Beginning in the late nineteenth century an abundance of decorative mass-produced millwork became available through catalogs or from local lumber dealers, making the picturesque architectural mode readily available even to those of modest means. This charming, rambling, cross-gabled one-and-a-half-story frame cottage, unified somewhat by its large wraparound porch, is made stylish by the generous application of a variety of jigsawn and turned millwork. Intriguing lacy patterns decorate the cutaway projecting bay and cornice and the posts and balustrade of the porch. The interior displays a similar decorative ensemble in oak for the door and window trim, built-in cabinets, and fireplace overmantels. Most spectacular are the three stained glass upper sashes of the front parlor windows, each inscribed, “Home, Sweet, Home.” Ensuring that his daughter would live close by, Ella Bunckley’s father, Elijah D. Watson, gave her the land for the house as a wedding present. It was across the road from number 502, his grander but less picturesque house.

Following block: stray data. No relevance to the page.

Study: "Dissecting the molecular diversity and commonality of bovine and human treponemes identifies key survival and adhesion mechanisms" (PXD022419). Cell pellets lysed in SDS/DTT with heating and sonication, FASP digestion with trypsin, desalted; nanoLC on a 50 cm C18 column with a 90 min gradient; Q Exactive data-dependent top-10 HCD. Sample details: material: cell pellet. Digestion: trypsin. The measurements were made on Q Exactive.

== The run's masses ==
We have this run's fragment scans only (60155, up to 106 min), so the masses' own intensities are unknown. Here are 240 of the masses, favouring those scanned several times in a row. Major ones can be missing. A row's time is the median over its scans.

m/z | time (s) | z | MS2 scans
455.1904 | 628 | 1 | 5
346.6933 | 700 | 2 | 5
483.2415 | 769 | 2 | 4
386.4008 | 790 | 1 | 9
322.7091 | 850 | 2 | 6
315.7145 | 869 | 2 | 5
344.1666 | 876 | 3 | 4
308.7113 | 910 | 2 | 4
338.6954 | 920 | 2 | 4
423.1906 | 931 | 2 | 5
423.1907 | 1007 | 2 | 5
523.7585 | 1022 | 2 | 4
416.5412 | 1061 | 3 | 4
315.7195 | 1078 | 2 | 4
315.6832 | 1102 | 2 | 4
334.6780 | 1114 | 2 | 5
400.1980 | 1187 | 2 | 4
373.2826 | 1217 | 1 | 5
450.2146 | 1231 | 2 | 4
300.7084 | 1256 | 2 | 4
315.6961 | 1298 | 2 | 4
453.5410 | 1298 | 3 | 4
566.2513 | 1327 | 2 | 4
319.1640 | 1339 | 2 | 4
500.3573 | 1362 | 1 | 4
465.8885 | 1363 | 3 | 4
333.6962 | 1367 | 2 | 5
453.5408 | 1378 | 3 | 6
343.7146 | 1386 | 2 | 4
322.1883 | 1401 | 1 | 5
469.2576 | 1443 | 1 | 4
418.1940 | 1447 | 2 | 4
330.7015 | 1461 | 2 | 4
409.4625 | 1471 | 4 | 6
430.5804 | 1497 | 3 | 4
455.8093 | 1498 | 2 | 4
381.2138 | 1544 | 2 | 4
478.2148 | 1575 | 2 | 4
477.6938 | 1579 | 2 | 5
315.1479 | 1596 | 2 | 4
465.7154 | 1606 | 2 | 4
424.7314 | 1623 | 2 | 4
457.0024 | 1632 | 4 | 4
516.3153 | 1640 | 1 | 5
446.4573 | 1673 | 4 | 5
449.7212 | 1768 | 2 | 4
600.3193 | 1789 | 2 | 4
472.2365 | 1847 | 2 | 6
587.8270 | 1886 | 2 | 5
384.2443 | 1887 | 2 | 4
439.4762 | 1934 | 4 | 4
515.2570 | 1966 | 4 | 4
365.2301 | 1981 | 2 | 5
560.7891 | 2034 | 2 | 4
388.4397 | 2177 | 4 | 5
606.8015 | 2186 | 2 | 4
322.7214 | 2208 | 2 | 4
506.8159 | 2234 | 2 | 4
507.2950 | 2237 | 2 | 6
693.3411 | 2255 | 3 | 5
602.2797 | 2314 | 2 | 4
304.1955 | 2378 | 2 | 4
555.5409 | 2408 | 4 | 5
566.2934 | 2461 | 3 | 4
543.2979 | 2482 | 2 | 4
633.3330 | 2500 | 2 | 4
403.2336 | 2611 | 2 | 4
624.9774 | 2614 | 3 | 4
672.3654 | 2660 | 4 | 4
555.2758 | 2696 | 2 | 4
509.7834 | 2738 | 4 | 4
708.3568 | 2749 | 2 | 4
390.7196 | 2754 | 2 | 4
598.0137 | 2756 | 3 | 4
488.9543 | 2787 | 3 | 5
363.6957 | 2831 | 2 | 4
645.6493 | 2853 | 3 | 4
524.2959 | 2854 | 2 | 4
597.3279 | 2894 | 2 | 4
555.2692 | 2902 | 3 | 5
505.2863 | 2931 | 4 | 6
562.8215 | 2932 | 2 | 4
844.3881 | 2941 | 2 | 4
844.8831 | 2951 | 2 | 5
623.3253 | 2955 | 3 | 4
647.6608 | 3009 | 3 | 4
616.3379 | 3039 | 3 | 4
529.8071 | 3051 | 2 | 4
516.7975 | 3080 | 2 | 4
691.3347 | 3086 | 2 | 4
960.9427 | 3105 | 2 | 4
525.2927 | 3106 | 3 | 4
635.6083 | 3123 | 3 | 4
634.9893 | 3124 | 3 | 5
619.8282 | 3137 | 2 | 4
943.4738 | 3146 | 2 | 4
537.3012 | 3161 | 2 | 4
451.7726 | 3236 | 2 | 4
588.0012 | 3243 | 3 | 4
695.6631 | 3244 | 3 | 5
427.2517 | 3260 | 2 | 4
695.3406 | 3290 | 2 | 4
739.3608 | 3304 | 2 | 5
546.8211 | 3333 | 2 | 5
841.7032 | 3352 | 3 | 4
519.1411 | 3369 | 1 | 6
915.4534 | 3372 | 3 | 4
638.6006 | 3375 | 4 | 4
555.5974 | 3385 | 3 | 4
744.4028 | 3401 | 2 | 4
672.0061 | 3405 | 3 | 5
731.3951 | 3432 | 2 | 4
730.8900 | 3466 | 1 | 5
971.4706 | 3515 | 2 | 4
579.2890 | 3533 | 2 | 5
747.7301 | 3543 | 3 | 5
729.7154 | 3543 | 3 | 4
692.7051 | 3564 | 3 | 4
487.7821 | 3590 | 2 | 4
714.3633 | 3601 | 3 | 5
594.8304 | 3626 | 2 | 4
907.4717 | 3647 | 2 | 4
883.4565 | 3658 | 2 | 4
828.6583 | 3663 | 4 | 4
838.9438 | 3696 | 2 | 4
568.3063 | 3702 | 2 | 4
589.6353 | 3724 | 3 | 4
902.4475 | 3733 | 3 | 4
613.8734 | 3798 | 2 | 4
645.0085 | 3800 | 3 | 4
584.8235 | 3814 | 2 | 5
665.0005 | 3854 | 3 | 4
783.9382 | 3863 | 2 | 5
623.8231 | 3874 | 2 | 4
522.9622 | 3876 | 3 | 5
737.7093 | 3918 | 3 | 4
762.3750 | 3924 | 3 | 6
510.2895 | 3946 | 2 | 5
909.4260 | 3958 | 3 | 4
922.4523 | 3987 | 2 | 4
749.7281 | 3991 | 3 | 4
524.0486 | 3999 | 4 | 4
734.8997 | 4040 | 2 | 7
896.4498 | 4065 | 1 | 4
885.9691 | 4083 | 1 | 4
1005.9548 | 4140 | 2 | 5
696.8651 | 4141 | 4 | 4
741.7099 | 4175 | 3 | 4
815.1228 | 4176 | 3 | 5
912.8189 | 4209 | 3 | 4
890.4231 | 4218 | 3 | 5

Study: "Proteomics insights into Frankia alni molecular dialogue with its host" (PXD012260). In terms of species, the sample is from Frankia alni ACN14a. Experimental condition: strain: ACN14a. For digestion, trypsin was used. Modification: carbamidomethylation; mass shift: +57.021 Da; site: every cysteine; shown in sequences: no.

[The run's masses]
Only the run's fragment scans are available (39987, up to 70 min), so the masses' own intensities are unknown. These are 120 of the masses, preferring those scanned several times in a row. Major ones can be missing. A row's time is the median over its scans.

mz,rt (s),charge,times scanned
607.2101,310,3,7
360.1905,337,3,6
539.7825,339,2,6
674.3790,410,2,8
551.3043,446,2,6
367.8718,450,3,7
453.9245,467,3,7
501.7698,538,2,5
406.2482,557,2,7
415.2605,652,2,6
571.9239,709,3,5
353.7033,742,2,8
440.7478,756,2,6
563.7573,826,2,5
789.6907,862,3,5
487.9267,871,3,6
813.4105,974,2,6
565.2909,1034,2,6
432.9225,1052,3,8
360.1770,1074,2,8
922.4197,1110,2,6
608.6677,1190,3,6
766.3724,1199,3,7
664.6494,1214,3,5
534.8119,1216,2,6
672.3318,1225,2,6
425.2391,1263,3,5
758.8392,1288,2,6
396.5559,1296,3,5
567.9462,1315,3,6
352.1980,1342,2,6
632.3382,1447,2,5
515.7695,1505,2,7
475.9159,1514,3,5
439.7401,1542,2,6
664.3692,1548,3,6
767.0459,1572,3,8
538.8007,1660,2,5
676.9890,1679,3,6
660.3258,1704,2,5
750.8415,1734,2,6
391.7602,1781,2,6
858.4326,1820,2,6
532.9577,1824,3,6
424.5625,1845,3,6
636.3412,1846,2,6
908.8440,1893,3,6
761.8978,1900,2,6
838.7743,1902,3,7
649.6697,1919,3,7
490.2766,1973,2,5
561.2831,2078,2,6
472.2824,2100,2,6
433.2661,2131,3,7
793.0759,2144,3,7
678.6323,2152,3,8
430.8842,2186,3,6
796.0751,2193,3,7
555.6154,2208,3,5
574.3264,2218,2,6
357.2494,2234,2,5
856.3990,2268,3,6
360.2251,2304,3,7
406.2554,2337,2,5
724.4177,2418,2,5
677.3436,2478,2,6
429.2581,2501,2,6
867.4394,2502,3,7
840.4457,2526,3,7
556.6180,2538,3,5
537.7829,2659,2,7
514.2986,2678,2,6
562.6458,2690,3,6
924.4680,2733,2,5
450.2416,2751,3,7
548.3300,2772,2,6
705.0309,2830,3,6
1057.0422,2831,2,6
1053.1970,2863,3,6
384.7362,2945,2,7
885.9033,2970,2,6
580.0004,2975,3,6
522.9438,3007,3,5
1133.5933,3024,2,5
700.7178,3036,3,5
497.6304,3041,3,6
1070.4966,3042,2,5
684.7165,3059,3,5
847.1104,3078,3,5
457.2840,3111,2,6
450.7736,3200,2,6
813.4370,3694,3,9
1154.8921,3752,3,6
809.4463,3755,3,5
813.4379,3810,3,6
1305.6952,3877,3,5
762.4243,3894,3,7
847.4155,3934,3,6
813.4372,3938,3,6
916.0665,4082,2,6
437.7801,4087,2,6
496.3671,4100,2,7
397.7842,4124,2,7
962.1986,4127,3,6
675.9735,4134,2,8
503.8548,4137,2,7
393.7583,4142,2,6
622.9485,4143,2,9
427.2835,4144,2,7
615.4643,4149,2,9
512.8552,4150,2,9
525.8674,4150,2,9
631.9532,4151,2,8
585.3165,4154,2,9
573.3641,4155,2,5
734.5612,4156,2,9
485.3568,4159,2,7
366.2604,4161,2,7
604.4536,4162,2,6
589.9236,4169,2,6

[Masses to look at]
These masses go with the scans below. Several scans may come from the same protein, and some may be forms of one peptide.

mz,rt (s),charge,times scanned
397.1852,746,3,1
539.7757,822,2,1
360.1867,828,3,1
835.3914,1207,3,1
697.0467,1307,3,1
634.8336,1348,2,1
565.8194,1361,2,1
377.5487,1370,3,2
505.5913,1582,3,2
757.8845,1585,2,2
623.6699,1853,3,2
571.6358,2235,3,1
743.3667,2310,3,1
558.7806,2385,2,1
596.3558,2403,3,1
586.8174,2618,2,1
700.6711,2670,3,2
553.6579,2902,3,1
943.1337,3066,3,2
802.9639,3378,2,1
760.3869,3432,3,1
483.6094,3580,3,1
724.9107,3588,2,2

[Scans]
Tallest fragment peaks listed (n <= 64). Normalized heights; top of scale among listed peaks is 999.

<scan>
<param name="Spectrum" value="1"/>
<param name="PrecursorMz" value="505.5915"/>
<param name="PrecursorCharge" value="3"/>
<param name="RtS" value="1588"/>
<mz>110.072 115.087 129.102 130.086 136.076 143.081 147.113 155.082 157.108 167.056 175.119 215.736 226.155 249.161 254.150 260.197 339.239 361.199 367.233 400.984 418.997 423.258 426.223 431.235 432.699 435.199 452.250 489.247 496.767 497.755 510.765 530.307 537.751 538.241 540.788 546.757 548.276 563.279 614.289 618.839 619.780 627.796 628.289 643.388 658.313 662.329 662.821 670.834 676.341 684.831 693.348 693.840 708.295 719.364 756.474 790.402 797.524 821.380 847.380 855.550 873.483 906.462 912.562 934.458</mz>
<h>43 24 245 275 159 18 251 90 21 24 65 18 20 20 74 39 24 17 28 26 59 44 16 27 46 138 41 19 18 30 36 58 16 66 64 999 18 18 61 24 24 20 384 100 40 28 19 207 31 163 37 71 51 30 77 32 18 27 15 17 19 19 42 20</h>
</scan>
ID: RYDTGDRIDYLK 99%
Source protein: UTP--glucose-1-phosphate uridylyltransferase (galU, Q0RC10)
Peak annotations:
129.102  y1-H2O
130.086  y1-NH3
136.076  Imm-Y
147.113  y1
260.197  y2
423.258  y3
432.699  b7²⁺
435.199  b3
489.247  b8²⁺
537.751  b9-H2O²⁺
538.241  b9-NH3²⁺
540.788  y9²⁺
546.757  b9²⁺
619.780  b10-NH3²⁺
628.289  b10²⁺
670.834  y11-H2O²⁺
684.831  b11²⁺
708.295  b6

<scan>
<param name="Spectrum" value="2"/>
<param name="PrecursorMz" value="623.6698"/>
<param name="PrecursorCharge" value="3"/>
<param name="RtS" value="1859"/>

That house built in 1870 for Elijah Watson, who was in the hardware business, and his wife, Sarah, is a two-story five-bay I-house built of wood, with exterior end brick chimneys and a central-hall plan. It is fronted by a central two-story pedimented portico with upper balcony. The portico’s monumental fluted Doric columns (taken from a house being demolished) were added in 1960, replacing the original square ones and creating a more definitive Greek Revival flair. The yard features formal gardens and towering magnolia trees, and a wrought-iron fence encloses the expansive garden of the house. The Watsons prospered from their local hardware business, which was established in 1865.